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We were stopped to take photos of dust plumes when a local cop stopped to see if we were alright. Next time we saw him, in Harrington, he gave us the thumbs up. The next time after that, it was a huge smile and big wave - if we'd seen him again, I reckon he'd have given us the keys to the town, if not citizenship. Not that there was much to see in Harrington, not until I saw an old car on the side of the road I wanted a photo of. I don't think my brother was very interested, as he wandered off to have a smoke, but as I took my photo, a chap came out to see what I was doing, and invited me in. Every Saturday, the owner of the former Studebaker garage gets all his cars out, and his mates and anyone interested in old cars can go in and have a beer and shoot the breeze. I think I'm an honorary member now - he insisted I sign the visitor's book "we don;t get many folk from Noo Zealan here in Harrington". Quelle surprise! They were nice cars, but.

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Studebaker

Studebaker

Studebakers

Studebakers

Studebakers

Studebakers

Studebakers of Harrington WA

Studebakers of Harrington WA

Studebakers of Harrington WA

Studebakers of Harrington WA

My brother was keen to see harvesters in action, particularly big rigs - just out of Harrington, he was rewarded, sort of - we came across a demonstration of vintage harvesting machinery.

Vintage Harvesting Demonstration

Vintage Harvesting Demonstration

Vintage Harvesting Demonstration

Vintage Harvesting Demonstration

Vintage Harvesting Demonstration

Vintage Harvesting Demonstration

Vintage Harvesting Demonstration

Vintage Harvesting Demonstration

Vintage Harvesting Demonstration

Vintage Harvesting Demonstration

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Finally, we got into Spokane late afternoon and had a wee walk down to the river and saw the power station and SkyRide (a gondala running down the river a bit). Steve thought it might be good to have a coffee, so I pull out my wallet, only I don't. It isn't there. Maybe it is in the car, I think. Nope. So, when did I last use it? That would be to pay for my burger in Ephrata, 125 miles back up the road. I phone, and sure enough, they have it - the lady said she'd run after me but not been able to stop us. So we saw very little of Spokane: instead, it was a rush back to Ephrata (this time on the Interstate).

On the way back we stopped at a place called Moses Lake and had a very nice dinner in a steakhouse. I had ONE beer, despite the best efforts of the waitress. Now in the US, they have this rule that if you're turning right, you can go on a red light. I'd got myself a bit confused about exactly where the Interstate on-ramp was and was dithering at an intersection, thought the Interstate was to my right, so took the free turn, nearly clipping a police car in the process. He of course asks if I have been drinking, and gives me a wee homily about how important it is to be honest when I say I have had one drink - he even asked what it was. He then administered his sobriety tests: first I had to follow his pen with my eyes as he waved it around. I'm a bit nervous, and he says not to worry, he knows what he's looking for. Then I had to do a sort of goose step, one foot straight in front of the other, heel to toe. My co-ordination is not great at the best of times, so I was not so good at this test. Then there was another test - I still don't really understand what I was supposed to do, it involved keeping one foot still but somehow dancing around it with the other foot, so obviously failed that one.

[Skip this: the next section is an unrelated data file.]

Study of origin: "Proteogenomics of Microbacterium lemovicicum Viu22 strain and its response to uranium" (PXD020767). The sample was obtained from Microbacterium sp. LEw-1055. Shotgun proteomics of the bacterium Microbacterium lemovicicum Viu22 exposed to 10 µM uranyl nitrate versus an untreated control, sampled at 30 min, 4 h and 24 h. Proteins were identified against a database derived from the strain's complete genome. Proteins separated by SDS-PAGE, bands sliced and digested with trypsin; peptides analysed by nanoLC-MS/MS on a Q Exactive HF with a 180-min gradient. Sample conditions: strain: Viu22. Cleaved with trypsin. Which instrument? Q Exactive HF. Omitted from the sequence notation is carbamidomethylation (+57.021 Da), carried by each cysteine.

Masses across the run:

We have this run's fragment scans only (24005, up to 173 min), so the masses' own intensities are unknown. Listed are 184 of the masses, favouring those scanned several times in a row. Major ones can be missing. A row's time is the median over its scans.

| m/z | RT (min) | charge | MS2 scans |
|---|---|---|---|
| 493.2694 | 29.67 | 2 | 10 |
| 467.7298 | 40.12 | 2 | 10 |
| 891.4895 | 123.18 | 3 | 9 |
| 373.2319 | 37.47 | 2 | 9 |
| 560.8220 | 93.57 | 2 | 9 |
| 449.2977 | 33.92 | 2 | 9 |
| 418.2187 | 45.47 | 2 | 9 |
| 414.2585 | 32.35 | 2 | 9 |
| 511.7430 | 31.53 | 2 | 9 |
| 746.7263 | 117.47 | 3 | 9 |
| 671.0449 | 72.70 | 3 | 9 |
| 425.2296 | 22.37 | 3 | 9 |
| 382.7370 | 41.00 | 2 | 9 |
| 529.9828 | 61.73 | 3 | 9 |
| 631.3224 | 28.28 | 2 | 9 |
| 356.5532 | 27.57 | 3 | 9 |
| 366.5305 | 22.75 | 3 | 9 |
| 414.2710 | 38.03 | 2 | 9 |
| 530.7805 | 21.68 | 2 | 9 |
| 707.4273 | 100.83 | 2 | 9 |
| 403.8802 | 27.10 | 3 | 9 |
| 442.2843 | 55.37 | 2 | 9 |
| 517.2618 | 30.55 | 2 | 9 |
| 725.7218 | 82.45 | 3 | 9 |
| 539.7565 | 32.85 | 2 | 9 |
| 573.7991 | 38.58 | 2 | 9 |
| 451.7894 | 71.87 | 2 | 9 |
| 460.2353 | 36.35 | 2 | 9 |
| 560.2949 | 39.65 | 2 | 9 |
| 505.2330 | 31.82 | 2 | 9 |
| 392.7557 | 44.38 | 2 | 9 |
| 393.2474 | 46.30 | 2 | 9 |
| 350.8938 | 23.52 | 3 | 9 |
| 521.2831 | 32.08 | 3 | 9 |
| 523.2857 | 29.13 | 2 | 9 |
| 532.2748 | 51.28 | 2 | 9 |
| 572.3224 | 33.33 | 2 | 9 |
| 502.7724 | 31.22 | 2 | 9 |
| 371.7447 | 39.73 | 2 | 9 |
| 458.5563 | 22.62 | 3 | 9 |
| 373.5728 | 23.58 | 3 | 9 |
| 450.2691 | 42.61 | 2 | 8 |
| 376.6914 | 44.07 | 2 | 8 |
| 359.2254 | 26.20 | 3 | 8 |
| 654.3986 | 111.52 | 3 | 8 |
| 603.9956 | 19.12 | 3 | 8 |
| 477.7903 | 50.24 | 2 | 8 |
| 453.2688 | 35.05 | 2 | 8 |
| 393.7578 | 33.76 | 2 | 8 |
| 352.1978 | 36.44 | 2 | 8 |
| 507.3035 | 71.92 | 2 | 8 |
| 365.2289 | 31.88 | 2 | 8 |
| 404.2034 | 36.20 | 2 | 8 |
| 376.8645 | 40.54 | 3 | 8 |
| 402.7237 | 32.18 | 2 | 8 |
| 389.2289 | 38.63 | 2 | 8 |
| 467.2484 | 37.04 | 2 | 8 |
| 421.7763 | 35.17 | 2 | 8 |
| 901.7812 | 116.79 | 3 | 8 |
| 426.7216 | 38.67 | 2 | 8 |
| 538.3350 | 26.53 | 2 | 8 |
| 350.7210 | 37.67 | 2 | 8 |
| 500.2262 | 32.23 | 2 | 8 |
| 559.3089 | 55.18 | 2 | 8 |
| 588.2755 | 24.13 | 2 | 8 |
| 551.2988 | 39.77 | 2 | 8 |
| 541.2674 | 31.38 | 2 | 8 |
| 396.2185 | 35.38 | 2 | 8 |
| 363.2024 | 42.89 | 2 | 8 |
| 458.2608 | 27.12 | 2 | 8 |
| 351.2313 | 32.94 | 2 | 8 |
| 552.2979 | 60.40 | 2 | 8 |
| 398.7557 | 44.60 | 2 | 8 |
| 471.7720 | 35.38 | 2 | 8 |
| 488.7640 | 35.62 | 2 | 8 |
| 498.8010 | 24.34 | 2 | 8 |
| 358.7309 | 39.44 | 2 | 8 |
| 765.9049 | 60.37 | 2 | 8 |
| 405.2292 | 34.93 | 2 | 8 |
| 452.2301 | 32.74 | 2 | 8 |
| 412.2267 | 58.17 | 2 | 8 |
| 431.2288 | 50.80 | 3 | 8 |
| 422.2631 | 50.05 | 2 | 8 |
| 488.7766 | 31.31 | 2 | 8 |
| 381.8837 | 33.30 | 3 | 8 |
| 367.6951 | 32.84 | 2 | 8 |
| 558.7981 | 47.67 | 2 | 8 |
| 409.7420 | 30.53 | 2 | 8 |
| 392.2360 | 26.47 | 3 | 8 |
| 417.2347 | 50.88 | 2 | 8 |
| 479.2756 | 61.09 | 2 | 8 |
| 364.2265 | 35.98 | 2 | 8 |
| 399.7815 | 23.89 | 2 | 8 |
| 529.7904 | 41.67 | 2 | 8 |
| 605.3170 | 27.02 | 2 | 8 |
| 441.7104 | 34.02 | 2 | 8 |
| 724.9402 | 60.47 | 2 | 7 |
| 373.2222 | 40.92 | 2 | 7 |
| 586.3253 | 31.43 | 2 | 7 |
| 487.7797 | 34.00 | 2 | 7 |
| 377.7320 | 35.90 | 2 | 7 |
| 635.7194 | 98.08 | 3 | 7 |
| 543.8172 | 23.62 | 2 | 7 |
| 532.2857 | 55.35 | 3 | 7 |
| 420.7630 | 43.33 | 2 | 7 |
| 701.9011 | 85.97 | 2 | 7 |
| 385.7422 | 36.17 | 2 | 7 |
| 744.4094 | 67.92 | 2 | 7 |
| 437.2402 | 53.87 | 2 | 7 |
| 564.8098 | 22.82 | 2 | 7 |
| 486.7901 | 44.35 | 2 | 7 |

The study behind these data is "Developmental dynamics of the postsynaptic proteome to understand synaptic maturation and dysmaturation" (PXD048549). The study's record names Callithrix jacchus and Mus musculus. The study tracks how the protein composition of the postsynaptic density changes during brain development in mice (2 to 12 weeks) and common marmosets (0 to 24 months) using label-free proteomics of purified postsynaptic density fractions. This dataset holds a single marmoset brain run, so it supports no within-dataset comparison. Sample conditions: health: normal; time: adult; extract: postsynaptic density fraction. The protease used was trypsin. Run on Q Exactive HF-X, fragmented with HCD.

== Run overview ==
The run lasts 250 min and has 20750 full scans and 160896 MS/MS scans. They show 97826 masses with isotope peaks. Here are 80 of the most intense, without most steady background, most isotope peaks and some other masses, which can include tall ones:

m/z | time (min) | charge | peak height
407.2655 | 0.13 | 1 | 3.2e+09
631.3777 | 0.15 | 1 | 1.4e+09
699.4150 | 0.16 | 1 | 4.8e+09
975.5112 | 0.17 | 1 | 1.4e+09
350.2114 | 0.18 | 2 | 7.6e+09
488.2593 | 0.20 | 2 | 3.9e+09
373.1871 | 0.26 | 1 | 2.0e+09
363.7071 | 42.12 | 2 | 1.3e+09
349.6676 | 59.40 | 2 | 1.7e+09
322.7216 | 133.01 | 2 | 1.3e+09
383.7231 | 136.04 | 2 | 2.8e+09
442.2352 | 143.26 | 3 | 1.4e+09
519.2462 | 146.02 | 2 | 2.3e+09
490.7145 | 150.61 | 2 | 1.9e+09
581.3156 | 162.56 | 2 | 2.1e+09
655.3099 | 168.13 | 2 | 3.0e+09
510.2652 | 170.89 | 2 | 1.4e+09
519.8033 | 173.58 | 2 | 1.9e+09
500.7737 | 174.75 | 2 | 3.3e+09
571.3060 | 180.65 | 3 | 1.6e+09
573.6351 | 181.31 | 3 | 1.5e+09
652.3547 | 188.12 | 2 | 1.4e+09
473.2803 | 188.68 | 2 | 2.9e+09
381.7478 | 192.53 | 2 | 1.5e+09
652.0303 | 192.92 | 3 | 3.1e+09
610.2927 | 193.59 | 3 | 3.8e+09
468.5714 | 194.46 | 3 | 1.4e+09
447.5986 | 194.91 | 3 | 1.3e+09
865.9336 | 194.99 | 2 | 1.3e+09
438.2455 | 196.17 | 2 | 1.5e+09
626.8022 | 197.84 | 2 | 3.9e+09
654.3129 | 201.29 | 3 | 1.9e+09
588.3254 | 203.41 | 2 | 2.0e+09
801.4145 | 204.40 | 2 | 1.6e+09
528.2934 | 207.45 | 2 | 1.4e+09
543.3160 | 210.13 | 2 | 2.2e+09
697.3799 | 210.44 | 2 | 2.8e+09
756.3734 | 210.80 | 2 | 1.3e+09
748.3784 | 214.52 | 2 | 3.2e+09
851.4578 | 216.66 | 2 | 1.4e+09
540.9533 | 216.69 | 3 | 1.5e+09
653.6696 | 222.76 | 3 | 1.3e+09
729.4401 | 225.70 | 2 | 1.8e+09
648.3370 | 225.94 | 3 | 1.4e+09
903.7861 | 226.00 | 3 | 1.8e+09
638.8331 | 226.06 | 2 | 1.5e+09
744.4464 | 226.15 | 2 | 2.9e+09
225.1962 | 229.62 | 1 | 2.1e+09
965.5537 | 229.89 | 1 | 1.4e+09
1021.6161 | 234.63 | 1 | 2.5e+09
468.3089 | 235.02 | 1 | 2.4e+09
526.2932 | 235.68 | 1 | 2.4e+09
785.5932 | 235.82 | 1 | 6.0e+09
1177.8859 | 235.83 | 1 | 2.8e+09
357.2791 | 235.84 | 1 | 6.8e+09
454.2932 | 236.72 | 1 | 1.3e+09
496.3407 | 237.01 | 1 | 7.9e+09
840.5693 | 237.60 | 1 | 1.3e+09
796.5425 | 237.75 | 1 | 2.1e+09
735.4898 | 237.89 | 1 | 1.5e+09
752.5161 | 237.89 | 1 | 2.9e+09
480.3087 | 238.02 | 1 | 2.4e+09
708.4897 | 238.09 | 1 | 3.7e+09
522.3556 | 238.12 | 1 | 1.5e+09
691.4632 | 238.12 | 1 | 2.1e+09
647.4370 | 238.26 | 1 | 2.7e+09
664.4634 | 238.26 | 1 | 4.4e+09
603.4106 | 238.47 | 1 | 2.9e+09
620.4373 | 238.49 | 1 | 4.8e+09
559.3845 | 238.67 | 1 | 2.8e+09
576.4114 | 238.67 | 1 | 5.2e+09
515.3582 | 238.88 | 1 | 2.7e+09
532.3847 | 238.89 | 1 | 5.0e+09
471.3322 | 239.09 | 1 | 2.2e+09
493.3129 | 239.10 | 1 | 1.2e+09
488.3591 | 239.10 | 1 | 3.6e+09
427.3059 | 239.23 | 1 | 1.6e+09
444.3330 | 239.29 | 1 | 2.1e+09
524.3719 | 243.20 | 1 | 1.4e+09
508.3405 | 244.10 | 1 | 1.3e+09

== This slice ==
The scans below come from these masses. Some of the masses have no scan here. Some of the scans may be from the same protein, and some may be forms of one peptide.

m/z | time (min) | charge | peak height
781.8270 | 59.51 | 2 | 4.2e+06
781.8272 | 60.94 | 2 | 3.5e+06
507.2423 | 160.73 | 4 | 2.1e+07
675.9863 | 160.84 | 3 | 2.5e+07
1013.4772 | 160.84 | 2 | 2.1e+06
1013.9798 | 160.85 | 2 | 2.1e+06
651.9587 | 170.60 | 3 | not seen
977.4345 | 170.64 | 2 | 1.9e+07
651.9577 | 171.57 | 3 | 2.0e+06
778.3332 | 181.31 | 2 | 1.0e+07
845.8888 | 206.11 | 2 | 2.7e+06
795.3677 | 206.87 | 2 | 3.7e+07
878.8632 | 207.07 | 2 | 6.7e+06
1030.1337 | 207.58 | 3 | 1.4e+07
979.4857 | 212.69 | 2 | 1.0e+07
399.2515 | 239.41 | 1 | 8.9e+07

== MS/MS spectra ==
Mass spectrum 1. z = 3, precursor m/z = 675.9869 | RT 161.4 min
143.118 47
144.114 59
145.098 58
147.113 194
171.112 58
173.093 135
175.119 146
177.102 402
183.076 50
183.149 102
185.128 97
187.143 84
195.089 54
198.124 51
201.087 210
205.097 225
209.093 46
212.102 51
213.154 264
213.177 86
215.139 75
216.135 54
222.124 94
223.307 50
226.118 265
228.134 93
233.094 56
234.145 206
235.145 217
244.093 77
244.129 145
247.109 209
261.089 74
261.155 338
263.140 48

Finally, he could administer what I would have liked in the first place - a breathalyser, which showed me as having zero alcohol in my blood. "My equipment is faulty, I'll have to get another officer" I am told. Someone from the Sheriff's department shows up, and gets the same result so finally, I have a grumpy cop but am free to go. This makes us very late into Coeur d'Alene, after 11:00, but we are greeted by a very helpful motelier, despite booking the cheapest place in town.

Next morning is a little humiliating for me, because I was convinced I came to Coeur d'Alene last time I was in the Pacific Northwest, and was telling Steve about things I had seen and done. We're only in the downtown area about five minutes and I realise I have never been here in my life. When my brother travels with his family, they have a "dick of the day" award - this, combined with yesterday's efforts mean I have won it so convincingly it is never mentioned again.

Coeur d'Alene has a very nice lake and a great new park (which was being set up for a barbecue cook-off which I would have liked to have stayed for, but they were going to take hours before any food would be ready. Otherwise, it was really quite boring. After a not so great breakfast in the Iron Horse (which looks really good inside but we sat, unknowingly, outside, it was time to hit the road for a fairly uneventful drive up US/BC 95.

Iron Horse

Iron Horse

Iron Horse

Iron Horse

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Steel Bison

Monarch Mountain Coffee, Sandpoint ID

Monarch Mountain Coffee, Sandpoint ID

Monarch Mountain Coffee, Sandpoint ID

Monarch Mountain Coffee, Sandpoint ID

Posted by NZBarry 20:35 Archived in USA Tagged roadtrip_2014 Comments (0)